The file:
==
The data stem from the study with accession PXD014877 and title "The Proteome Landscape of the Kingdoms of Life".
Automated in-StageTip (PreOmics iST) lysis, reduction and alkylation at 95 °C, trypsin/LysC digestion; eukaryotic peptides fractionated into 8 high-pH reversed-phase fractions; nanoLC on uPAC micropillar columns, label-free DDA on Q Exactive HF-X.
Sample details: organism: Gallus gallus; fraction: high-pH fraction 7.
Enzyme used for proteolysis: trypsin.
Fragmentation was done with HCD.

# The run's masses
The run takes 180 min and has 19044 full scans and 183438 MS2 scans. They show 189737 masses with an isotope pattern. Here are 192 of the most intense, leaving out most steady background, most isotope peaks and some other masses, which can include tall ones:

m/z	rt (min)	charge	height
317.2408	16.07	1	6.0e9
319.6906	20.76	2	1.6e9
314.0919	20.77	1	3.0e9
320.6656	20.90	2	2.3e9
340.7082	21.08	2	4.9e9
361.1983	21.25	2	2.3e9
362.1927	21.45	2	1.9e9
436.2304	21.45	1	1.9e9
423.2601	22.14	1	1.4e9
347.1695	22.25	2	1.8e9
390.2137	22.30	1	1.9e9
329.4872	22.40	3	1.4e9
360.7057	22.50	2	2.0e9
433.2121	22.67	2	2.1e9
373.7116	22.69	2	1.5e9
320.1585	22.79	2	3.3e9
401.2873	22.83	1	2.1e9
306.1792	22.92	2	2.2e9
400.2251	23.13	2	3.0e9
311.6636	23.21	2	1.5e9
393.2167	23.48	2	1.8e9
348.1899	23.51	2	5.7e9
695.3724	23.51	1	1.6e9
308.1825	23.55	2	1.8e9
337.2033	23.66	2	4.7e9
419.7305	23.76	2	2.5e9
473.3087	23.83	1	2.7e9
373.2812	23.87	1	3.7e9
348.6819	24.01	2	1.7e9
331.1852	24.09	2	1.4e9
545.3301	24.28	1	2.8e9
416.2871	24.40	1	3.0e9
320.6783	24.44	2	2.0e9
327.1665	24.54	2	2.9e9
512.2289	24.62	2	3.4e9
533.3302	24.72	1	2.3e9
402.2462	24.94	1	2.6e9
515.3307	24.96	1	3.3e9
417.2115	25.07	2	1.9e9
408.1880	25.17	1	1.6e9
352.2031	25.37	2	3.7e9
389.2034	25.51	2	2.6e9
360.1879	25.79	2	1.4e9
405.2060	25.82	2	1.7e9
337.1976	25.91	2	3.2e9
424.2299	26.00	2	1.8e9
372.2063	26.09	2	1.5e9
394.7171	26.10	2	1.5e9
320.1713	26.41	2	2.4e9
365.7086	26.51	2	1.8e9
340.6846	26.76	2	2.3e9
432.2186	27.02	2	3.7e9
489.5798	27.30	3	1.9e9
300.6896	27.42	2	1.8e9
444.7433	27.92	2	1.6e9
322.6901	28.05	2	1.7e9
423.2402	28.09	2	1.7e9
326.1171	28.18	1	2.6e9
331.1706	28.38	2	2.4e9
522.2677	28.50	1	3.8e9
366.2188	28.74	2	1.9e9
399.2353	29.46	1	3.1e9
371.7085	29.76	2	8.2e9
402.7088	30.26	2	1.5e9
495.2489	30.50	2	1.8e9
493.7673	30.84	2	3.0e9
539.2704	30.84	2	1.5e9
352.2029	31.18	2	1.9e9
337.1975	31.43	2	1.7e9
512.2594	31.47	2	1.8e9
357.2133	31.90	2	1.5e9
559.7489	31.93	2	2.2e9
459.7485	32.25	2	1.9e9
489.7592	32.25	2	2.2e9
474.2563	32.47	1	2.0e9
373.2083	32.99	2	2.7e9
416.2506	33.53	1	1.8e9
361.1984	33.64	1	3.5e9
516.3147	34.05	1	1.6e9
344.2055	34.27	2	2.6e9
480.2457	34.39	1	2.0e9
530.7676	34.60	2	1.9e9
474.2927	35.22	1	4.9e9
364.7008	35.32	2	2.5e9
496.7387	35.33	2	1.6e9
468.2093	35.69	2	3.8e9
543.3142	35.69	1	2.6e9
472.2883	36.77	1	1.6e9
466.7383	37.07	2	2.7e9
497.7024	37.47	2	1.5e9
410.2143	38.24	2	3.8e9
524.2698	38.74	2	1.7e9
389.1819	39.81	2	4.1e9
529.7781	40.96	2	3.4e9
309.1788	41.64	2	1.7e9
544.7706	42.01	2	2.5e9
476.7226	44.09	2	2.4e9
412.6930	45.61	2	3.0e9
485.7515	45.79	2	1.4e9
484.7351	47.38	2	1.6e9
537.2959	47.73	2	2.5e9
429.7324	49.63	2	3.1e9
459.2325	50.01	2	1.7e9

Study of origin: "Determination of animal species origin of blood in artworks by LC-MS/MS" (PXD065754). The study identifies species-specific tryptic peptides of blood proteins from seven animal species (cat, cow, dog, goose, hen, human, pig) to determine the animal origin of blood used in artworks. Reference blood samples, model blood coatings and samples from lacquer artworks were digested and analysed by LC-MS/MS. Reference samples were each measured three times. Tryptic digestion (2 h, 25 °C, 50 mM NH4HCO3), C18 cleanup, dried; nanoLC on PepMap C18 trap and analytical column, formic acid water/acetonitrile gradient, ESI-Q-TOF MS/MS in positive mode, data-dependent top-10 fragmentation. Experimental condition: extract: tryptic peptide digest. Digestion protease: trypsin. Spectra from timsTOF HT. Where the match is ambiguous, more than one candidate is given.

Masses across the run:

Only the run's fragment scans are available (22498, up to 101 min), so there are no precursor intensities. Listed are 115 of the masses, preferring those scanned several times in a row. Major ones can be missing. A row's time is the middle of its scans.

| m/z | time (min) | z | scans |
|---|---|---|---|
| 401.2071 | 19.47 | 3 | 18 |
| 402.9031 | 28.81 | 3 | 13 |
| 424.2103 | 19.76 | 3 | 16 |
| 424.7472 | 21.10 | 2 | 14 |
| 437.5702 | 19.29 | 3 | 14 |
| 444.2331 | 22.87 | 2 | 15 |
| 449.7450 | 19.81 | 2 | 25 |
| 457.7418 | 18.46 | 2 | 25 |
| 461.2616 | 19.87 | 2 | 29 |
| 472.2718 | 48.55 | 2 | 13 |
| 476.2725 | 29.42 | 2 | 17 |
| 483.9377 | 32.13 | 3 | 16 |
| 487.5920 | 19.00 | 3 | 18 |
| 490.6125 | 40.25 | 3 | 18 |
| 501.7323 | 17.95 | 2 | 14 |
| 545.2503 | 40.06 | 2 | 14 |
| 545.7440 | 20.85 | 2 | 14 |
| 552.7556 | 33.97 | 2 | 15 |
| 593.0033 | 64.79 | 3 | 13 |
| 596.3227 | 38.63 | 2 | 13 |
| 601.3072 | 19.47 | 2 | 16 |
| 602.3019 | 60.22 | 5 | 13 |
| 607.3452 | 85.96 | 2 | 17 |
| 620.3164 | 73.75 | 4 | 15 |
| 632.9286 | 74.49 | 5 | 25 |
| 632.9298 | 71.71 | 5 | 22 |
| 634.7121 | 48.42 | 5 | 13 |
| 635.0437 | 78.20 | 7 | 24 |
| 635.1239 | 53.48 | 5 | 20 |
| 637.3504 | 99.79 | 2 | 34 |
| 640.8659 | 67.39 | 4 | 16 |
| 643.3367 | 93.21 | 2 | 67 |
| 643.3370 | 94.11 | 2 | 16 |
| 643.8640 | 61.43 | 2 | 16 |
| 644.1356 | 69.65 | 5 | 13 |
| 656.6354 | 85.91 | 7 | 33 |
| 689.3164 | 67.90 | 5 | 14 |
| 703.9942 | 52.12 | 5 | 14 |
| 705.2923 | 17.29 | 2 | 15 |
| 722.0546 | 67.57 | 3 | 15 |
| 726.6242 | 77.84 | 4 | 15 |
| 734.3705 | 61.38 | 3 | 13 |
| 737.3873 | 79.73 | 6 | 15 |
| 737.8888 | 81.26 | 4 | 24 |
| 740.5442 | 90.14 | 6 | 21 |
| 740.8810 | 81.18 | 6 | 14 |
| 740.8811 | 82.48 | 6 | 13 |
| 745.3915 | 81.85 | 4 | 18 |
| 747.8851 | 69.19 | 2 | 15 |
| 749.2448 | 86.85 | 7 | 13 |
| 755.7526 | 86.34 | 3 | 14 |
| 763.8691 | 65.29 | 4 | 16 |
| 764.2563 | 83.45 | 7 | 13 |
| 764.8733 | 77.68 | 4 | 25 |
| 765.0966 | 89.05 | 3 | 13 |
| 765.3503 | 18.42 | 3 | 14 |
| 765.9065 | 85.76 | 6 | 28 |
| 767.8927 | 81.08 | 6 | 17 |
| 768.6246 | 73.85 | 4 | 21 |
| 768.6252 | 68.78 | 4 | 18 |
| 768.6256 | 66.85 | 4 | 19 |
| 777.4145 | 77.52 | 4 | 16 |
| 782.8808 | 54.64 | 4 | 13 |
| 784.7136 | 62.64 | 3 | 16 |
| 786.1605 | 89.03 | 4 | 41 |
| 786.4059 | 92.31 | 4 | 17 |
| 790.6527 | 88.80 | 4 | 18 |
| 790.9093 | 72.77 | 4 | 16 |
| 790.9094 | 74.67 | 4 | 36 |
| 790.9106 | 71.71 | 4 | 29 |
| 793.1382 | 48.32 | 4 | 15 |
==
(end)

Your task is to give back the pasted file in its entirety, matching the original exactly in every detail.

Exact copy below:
The data stem from the study with accession PXD014877 and title "The Proteome Landscape of the Kingdoms of Life".
Automated in-StageTip (PreOmics iST) lysis, reduction and alkylation at 95 °C, trypsin/LysC digestion; eukaryotic peptides fractionated into 8 high-pH reversed-phase fractions; nanoLC on uPAC micropillar columns, label-free DDA on Q Exactive HF-X.
Sample details: organism: Gallus gallus; fraction: high-pH fraction 7.
Enzyme used for proteolysis: trypsin.
Fragmentation was done with HCD.

# The run's masses
The run takes 180 min and has 19044 full scans and 183438 MS2 scans. They show 189737 masses with an isotope pattern. Here are 192 of the most intense, leaving out most steady background, most isotope peaks and some other masses, which can include tall ones:

m/z	rt (min)	charge	height
317.2408	16.07	1	6.0e9
319.6906	20.76	2	1.6e9
314.0919	20.77	1	3.0e9
320.6656	20.90	2	2.3e9
340.7082	21.08	2	4.9e9
361.1983	21.25	2	2.3e9
362.1927	21.45	2	1.9e9
436.2304	21.45	1	1.9e9
423.2601	22.14	1	1.4e9
347.1695	22.25	2	1.8e9
390.2137	22.30	1	1.9e9
329.4872	22.40	3	1.4e9
360.7057	22.50	2	2.0e9
433.2121	22.67	2	2.1e9
373.7116	22.69	2	1.5e9
320.1585	22.79	2	3.3e9
401.2873	22.83	1	2.1e9
306.1792	22.92	2	2.2e9
400.2251	23.13	2	3.0e9
311.6636	23.21	2	1.5e9
393.2167	23.48	2	1.8e9
348.1899	23.51	2	5.7e9
695.3724	23.51	1	1.6e9
308.1825	23.55	2	1.8e9
337.2033	23.66	2	4.7e9
419.7305	23.76	2	2.5e9
473.3087	23.83	1	2.7e9
373.2812	23.87	1	3.7e9
348.6819	24.01	2	1.7e9
331.1852	24.09	2	1.4e9
545.3301	24.28	1	2.8e9
416.2871	24.40	1	3.0e9
320.6783	24.44	2	2.0e9
327.1665	24.54	2	2.9e9
512.2289	24.62	2	3.4e9
533.3302	24.72	1	2.3e9
402.2462	24.94	1	2.6e9
515.3307	24.96	1	3.3e9
417.2115	25.07	2	1.9e9
408.1880	25.17	1	1.6e9
352.2031	25.37	2	3.7e9
389.2034	25.51	2	2.6e9
360.1879	25.79	2	1.4e9
405.2060	25.82	2	1.7e9
337.1976	25.91	2	3.2e9
424.2299	26.00	2	1.8e9
372.2063	26.09	2	1.5e9
394.7171	26.10	2	1.5e9
320.1713	26.41	2	2.4e9
365.7086	26.51	2	1.8e9
340.6846	26.76	2	2.3e9
432.2186	27.02	2	3.7e9
489.5798	27.30	3	1.9e9
300.6896	27.42	2	1.8e9
444.7433	27.92	2	1.6e9
322.6901	28.05	2	1.7e9
423.2402	28.09	2	1.7e9
326.1171	28.18	1	2.6e9
331.1706	28.38	2	2.4e9
522.2677	28.50	1	3.8e9
366.2188	28.74	2	1.9e9
399.2353	29.46	1	3.1e9
371.7085	29.76	2	8.2e9
402.7088	30.26	2	1.5e9
495.2489	30.50	2	1.8e9
493.7673	30.84	2	3.0e9
539.2704	30.84	2	1.5e9
352.2029	31.18	2	1.9e9
337.1975	31.43	2	1.7e9
512.2594	31.47	2	1.8e9
357.2133	31.90	2	1.5e9
559.7489	31.93	2	2.2e9
459.7485	32.25	2	1.9e9
489.7592	32.25	2	2.2e9
474.2563	32.47	1	2.0e9
373.2083	32.99	2	2.7e9
416.2506	33.53	1	1.8e9
361.1984	33.64	1	3.5e9
516.3147	34.05	1	1.6e9
344.2055	34.27	2	2.6e9
480.2457	34.39	1	2.0e9
530.7676	34.60	2	1.9e9
474.2927	35.22	1	4.9e9
364.7008	35.32	2	2.5e9
496.7387	35.33	2	1.6e9
468.2093	35.69	2	3.8e9
543.3142	35.69	1	2.6e9
472.2883	36.77	1	1.6e9
466.7383	37.07	2	2.7e9
497.7024	37.47	2	1.5e9
410.2143	38.24	2	3.8e9
524.2698	38.74	2	1.7e9
389.1819	39.81	2	4.1e9
529.7781	40.96	2	3.4e9
309.1788	41.64	2	1.7e9
544.7706	42.01	2	2.5e9
476.7226	44.09	2	2.4e9
412.6930	45.61	2	3.0e9
485.7515	45.79	2	1.4e9
484.7351	47.38	2	1.6e9
537.2959	47.73	2	2.5e9
429.7324	49.63	2	3.1e9
459.2325	50.01	2	1.7e9

Study of origin: "Determination of animal species origin of blood in artworks by LC-MS/MS" (PXD065754). The study identifies species-specific tryptic peptides of blood proteins from seven animal species (cat, cow, dog, goose, hen, human, pig) to determine the animal origin of blood used in artworks. Reference blood samples, model blood coatings and samples from lacquer artworks were digested and analysed by LC-MS/MS. Reference samples were each measured three times. Tryptic digestion (2 h, 25 °C, 50 mM NH4HCO3), C18 cleanup, dried; nanoLC on PepMap C18 trap and analytical column, formic acid water/acetonitrile gradient, ESI-Q-TOF MS/MS in positive mode, data-dependent top-10 fragmentation. Experimental condition: extract: tryptic peptide digest. Digestion protease: trypsin. Spectra from timsTOF HT. Where the match is ambiguous, more than one candidate is given.

Masses across the run:

Only the run's fragment scans are available (22498, up to 101 min), so there are no precursor intensities. Listed are 115 of the masses, preferring those scanned several times in a row. Major ones can be missing. A row's time is the middle of its scans.

| m/z | time (min) | z | scans |
|---|---|---|---|
| 401.2071 | 19.47 | 3 | 18 |
| 402.9031 | 28.81 | 3 | 13 |
| 424.2103 | 19.76 | 3 | 16 |
| 424.7472 | 21.10 | 2 | 14 |
| 437.5702 | 19.29 | 3 | 14 |
| 444.2331 | 22.87 | 2 | 15 |
| 449.7450 | 19.81 | 2 | 25 |
| 457.7418 | 18.46 | 2 | 25 |
| 461.2616 | 19.87 | 2 | 29 |
| 472.2718 | 48.55 | 2 | 13 |
| 476.2725 | 29.42 | 2 | 17 |
| 483.9377 | 32.13 | 3 | 16 |
| 487.5920 | 19.00 | 3 | 18 |
| 490.6125 | 40.25 | 3 | 18 |
| 501.7323 | 17.95 | 2 | 14 |
| 545.2503 | 40.06 | 2 | 14 |
| 545.7440 | 20.85 | 2 | 14 |
| 552.7556 | 33.97 | 2 | 15 |
| 593.0033 | 64.79 | 3 | 13 |
| 596.3227 | 38.63 | 2 | 13 |
| 601.3072 | 19.47 | 2 | 16 |
| 602.3019 | 60.22 | 5 | 13 |
| 607.3452 | 85.96 | 2 | 17 |
| 620.3164 | 73.75 | 4 | 15 |
| 632.9286 | 74.49 | 5 | 25 |
| 632.9298 | 71.71 | 5 | 22 |
| 634.7121 | 48.42 | 5 | 13 |
| 635.0437 | 78.20 | 7 | 24 |
| 635.1239 | 53.48 | 5 | 20 |
| 637.3504 | 99.79 | 2 | 34 |
| 640.8659 | 67.39 | 4 | 16 |
| 643.3367 | 93.21 | 2 | 67 |
| 643.3370 | 94.11 | 2 | 16 |
| 643.8640 | 61.43 | 2 | 16 |
| 644.1356 | 69.65 | 5 | 13 |
| 656.6354 | 85.91 | 7 | 33 |
| 689.3164 | 67.90 | 5 | 14 |
| 703.9942 | 52.12 | 5 | 14 |
| 705.2923 | 17.29 | 2 | 15 |
| 722.0546 | 67.57 | 3 | 15 |
| 726.6242 | 77.84 | 4 | 15 |
| 734.3705 | 61.38 | 3 | 13 |
| 737.3873 | 79.73 | 6 | 15 |
| 737.8888 | 81.26 | 4 | 24 |
| 740.5442 | 90.14 | 6 | 21 |
| 740.8810 | 81.18 | 6 | 14 |
| 740.8811 | 82.48 | 6 | 13 |
| 745.3915 | 81.85 | 4 | 18 |
| 747.8851 | 69.19 | 2 | 15 |
| 749.2448 | 86.85 | 7 | 13 |
| 755.7526 | 86.34 | 3 | 14 |
| 763.8691 | 65.29 | 4 | 16 |
| 764.2563 | 83.45 | 7 | 13 |
| 764.8733 | 77.68 | 4 | 25 |
| 765.0966 | 89.05 | 3 | 13 |
| 765.3503 | 18.42 | 3 | 14 |
| 765.9065 | 85.76 | 6 | 28 |
| 767.8927 | 81.08 | 6 | 17 |
| 768.6246 | 73.85 | 4 | 21 |
| 768.6252 | 68.78 | 4 | 18 |
| 768.6256 | 66.85 | 4 | 19 |
| 777.4145 | 77.52 | 4 | 16 |
| 782.8808 | 54.64 | 4 | 13 |
| 784.7136 | 62.64 | 3 | 16 |
| 786.1605 | 89.03 | 4 | 41 |
| 786.4059 | 92.31 | 4 | 17 |
| 790.6527 | 88.80 | 4 | 18 |
| 790.9093 | 72.77 | 4 | 16 |
| 790.9094 | 74.67 | 4 | 36 |
| 790.9106 | 71.71 | 4 | 29 |
| 793.1382 | 48.32 | 4 | 15 |